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Despite what the logging industry says, cutting down trees isn’t stopping catastrophic wildfires

Tony Schick and Jes Burns, OPB

For decades, Oregon’s timber industry has promoted the idea that private, logged lands are less prone to wildfires. The problem? Science doesn’t support that.

As thousands of Oregon homes burned to rubble last month, the state’s politicians joined the timber industry in blaming worsening wildfires on the lack of logging.

Echoing a longstanding belief in the state that public forests are the problem, U.S. Rep. Greg Walden, a Republican who represents eastern Oregon, equated the federal government’s management to that of “a slum lord.” And Democratic Gov. Kate Brown on “Face the Nation” accused Republicans in the state Legislature of blocking measures, proposed by a wildfire council, that would have increased logging on public lands.

In the decades since government restrictions reduced logging on federal lands, the timber industry has promoted the idea that private lands are less prone to wildfires, saying that forests thick with trees fuel bigger, more destructive blazes. An analysis by OPB and ProPublica shows last month’s fires burned as intensely on private forests with large-scale logging operations as they did, on average, on federal lands that cut fewer trees.

In fact, private lands that were clear-cut in the past five years, with thousands of trees removed at once, burned slightly hotter than federal lands, on average. On public lands, areas that were logged within the past five years burned with the same intensity as those that hadn’t been cut, according to the analysis.

“The belief people have is that somehow or another we can thin our way to low-intensity fire that will be easy to suppress, easy to contain, easy to control. Nothing could be further from the truth,” said Jack Cohen, a retired U.S. Forest Service scientist who pioneered research on how homes catch fire.

The timber industry has sought to frame logging as the alternative to catastrophic wildfires through advertising, legislative lobbying and attempts to undermine research that has shown forests burn more severely under industrial management, according to documents obtained by OPB, The Oregonian/OregonLive and ProPublica.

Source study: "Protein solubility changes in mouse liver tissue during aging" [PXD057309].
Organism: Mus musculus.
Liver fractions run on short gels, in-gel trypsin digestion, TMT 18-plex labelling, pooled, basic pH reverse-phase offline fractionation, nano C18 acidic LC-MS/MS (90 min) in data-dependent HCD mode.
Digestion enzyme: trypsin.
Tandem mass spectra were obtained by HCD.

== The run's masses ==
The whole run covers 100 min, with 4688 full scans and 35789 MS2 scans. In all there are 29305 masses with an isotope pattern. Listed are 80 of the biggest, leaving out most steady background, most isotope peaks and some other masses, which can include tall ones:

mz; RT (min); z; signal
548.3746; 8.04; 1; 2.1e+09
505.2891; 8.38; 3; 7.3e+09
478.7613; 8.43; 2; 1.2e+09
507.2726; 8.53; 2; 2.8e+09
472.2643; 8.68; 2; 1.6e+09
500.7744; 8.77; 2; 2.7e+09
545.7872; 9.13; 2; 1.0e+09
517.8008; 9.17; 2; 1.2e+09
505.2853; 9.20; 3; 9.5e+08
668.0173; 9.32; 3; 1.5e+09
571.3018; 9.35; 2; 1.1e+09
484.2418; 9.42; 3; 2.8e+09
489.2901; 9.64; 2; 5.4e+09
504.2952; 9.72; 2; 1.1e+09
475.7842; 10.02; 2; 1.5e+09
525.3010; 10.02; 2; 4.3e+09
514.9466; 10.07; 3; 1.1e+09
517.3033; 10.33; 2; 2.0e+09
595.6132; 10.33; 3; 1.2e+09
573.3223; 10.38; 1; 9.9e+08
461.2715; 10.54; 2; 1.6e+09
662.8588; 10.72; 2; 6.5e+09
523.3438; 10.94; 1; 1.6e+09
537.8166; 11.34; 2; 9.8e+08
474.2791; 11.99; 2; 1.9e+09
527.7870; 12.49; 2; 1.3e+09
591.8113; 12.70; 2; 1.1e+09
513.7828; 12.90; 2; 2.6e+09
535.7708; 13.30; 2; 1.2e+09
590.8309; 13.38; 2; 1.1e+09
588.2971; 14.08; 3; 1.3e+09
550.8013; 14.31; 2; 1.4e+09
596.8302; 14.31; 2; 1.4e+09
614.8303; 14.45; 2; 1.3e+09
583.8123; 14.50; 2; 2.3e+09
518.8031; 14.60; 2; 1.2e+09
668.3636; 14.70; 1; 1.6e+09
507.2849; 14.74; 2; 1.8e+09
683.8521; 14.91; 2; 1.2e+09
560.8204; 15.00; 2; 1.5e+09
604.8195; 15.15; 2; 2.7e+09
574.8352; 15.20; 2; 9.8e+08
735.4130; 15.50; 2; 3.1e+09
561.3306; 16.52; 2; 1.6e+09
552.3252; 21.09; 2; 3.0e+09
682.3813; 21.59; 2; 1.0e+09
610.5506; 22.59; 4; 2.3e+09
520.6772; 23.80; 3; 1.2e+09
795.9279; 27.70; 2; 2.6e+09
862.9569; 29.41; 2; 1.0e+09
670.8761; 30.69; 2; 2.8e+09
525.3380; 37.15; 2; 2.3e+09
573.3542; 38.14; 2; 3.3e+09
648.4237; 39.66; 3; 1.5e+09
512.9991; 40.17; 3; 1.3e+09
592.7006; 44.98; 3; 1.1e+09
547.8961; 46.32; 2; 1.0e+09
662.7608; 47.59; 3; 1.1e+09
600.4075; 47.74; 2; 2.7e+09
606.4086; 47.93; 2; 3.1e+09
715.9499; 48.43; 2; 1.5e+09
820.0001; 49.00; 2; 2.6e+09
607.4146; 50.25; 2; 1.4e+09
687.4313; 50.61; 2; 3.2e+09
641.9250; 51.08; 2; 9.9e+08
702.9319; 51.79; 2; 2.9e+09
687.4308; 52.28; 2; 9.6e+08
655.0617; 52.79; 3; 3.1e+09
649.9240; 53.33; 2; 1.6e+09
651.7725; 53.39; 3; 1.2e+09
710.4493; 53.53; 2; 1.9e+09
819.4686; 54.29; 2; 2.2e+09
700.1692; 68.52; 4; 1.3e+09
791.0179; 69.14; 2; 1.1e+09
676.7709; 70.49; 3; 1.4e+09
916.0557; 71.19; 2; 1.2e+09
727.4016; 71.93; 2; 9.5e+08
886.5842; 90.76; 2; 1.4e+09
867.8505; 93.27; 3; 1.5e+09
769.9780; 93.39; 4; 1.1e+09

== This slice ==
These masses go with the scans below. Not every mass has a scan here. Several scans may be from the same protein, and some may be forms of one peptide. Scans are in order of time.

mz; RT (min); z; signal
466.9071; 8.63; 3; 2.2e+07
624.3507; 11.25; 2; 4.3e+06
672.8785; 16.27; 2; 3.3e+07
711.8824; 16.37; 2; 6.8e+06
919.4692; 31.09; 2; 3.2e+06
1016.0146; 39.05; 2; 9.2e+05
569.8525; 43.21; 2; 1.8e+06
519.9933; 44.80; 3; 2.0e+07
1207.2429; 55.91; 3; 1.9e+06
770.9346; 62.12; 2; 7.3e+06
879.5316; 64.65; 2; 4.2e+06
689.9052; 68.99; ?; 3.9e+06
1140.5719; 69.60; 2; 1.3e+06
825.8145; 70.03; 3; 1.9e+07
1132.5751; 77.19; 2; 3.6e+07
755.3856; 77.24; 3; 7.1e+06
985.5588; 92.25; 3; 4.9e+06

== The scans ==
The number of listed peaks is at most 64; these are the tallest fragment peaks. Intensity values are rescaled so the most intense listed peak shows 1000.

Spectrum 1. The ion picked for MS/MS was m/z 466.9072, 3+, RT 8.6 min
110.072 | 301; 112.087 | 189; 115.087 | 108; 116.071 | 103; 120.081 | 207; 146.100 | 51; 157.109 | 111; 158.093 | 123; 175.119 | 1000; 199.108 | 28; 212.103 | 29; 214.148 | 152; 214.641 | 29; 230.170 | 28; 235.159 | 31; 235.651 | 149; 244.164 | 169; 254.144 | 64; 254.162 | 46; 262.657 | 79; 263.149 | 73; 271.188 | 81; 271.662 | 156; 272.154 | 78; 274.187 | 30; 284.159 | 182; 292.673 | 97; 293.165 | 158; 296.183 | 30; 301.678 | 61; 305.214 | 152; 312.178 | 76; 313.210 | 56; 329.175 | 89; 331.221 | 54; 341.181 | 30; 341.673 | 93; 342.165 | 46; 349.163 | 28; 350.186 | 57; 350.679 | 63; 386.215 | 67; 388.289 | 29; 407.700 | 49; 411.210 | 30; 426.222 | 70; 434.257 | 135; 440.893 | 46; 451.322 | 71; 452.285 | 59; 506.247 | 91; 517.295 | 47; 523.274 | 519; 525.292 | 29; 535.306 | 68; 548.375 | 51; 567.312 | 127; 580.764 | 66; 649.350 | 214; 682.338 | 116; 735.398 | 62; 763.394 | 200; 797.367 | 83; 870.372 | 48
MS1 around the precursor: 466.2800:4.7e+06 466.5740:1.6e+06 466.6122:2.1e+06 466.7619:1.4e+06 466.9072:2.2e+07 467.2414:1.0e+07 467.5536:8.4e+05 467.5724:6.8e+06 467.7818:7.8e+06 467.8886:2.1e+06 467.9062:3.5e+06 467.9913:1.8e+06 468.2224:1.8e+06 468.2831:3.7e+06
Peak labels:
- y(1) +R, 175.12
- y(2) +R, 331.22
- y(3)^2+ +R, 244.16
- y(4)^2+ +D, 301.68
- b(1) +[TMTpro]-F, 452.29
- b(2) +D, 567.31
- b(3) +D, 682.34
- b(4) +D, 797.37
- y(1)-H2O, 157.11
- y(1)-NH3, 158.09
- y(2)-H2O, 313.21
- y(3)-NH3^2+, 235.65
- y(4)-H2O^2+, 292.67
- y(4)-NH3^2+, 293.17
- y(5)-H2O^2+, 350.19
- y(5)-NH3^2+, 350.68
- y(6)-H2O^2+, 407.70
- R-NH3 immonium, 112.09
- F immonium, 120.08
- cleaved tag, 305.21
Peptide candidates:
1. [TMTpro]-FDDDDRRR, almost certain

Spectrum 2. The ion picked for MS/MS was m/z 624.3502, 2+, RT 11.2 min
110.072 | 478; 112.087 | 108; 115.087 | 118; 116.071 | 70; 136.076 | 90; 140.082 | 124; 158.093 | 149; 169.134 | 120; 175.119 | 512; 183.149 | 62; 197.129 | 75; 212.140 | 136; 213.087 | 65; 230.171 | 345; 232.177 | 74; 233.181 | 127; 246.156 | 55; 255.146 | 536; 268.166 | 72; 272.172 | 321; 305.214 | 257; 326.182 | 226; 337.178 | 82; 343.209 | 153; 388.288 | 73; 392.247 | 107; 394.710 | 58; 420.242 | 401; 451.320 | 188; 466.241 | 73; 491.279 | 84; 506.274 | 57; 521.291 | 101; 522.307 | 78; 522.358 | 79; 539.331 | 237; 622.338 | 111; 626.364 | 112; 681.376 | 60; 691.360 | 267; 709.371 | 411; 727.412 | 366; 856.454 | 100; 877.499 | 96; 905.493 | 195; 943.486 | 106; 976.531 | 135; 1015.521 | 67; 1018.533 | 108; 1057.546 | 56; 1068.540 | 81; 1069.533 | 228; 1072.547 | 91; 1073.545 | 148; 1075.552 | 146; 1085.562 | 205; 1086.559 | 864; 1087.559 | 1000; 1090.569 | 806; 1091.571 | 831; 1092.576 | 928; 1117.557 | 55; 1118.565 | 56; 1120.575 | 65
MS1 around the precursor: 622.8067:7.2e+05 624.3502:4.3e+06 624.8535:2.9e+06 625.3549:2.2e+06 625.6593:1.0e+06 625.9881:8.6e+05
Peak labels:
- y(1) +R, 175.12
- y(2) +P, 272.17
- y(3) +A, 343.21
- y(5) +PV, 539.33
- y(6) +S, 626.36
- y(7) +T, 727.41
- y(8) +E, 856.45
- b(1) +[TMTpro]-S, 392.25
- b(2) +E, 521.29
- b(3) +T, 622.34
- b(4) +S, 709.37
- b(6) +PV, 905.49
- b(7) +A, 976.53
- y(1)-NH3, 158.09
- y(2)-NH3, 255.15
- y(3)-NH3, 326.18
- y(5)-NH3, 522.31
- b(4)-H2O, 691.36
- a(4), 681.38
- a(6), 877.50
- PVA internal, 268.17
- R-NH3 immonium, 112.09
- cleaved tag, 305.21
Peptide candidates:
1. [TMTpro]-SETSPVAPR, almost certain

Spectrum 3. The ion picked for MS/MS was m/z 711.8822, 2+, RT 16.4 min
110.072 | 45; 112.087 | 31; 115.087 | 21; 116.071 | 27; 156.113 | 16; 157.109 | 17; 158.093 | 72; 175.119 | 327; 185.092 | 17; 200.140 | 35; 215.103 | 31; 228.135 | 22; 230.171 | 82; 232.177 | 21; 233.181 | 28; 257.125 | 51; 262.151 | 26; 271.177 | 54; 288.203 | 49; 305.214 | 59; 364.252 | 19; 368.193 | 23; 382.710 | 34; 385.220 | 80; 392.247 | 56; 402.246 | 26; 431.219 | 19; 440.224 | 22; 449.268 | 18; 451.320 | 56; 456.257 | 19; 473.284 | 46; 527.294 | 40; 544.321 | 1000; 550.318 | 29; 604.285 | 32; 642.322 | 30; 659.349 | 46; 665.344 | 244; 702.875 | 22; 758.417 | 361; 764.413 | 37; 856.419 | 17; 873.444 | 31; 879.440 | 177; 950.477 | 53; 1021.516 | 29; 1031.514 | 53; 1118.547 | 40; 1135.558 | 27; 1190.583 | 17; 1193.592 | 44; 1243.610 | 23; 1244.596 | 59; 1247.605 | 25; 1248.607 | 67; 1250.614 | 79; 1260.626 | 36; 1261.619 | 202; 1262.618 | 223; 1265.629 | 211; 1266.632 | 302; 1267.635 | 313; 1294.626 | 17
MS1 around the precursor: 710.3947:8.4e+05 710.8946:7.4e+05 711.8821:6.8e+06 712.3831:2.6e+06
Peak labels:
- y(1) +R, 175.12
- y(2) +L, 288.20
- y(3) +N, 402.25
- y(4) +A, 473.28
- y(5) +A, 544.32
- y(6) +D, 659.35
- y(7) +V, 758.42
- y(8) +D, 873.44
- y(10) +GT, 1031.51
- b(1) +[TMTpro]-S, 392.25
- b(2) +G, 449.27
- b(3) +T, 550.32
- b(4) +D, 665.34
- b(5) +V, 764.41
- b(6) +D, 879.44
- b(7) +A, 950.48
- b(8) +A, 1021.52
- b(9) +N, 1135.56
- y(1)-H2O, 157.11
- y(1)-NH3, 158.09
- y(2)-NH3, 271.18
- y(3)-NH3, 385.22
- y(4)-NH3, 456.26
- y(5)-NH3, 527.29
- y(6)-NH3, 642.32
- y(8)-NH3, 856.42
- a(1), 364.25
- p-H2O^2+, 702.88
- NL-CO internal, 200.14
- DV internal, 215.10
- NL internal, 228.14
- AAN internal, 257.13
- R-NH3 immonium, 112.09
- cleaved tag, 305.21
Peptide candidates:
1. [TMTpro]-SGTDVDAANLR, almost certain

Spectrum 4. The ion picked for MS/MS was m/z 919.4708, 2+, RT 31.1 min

Read more at: https://www.opb.org/article/2020/10/31/logging-wildfire-forest-management/

Posted on Categories Forests, HabitatsTags , , , ,

Sonoma County parklands a mosaic of ash and unburned islands after Glass fire

Julie Johnson, THE PRESS DEMOCRAT

From a distance, wildfire ash almost looks like snow peaking out from stands of barren trees and pockets of green canopy on the ridges and slopes encompassing 8,800 acres of parkland in the Mayacamas Mountains straddling the Sonoma and Napa valleys.

The Glass fire burned through the majority of these treasured preserved lands, moving throughout all of Hood Mountain Regional Park and roughly 90% of Sugarloaf Ridge State Park, leaving pockets of green islands within the burn scars.

Stewards of these lands say the next several months will involve urgent work to prevent traumatic erosion to the land, stop large sediment deposits from clogging creeks, and tamping down invasive weeds so that native plants have a chance to grow back and thrive.

Though it could be months before the public is allowed to return to the trails and the stunning panoramic view of the valley from Gunsight Rock, the outlook is far from grim for the flora and creatures adapted to fire.

“It’s not a tragedy when a park burns,” said Melanie Parker, deputy director of Sonoma County Regional Parks.

Read more at https://www.pressdemocrat.com/article/news/sonoma-county-parklands-a-mosaic-of-ash-and-unburned-islands-after-glass-fi/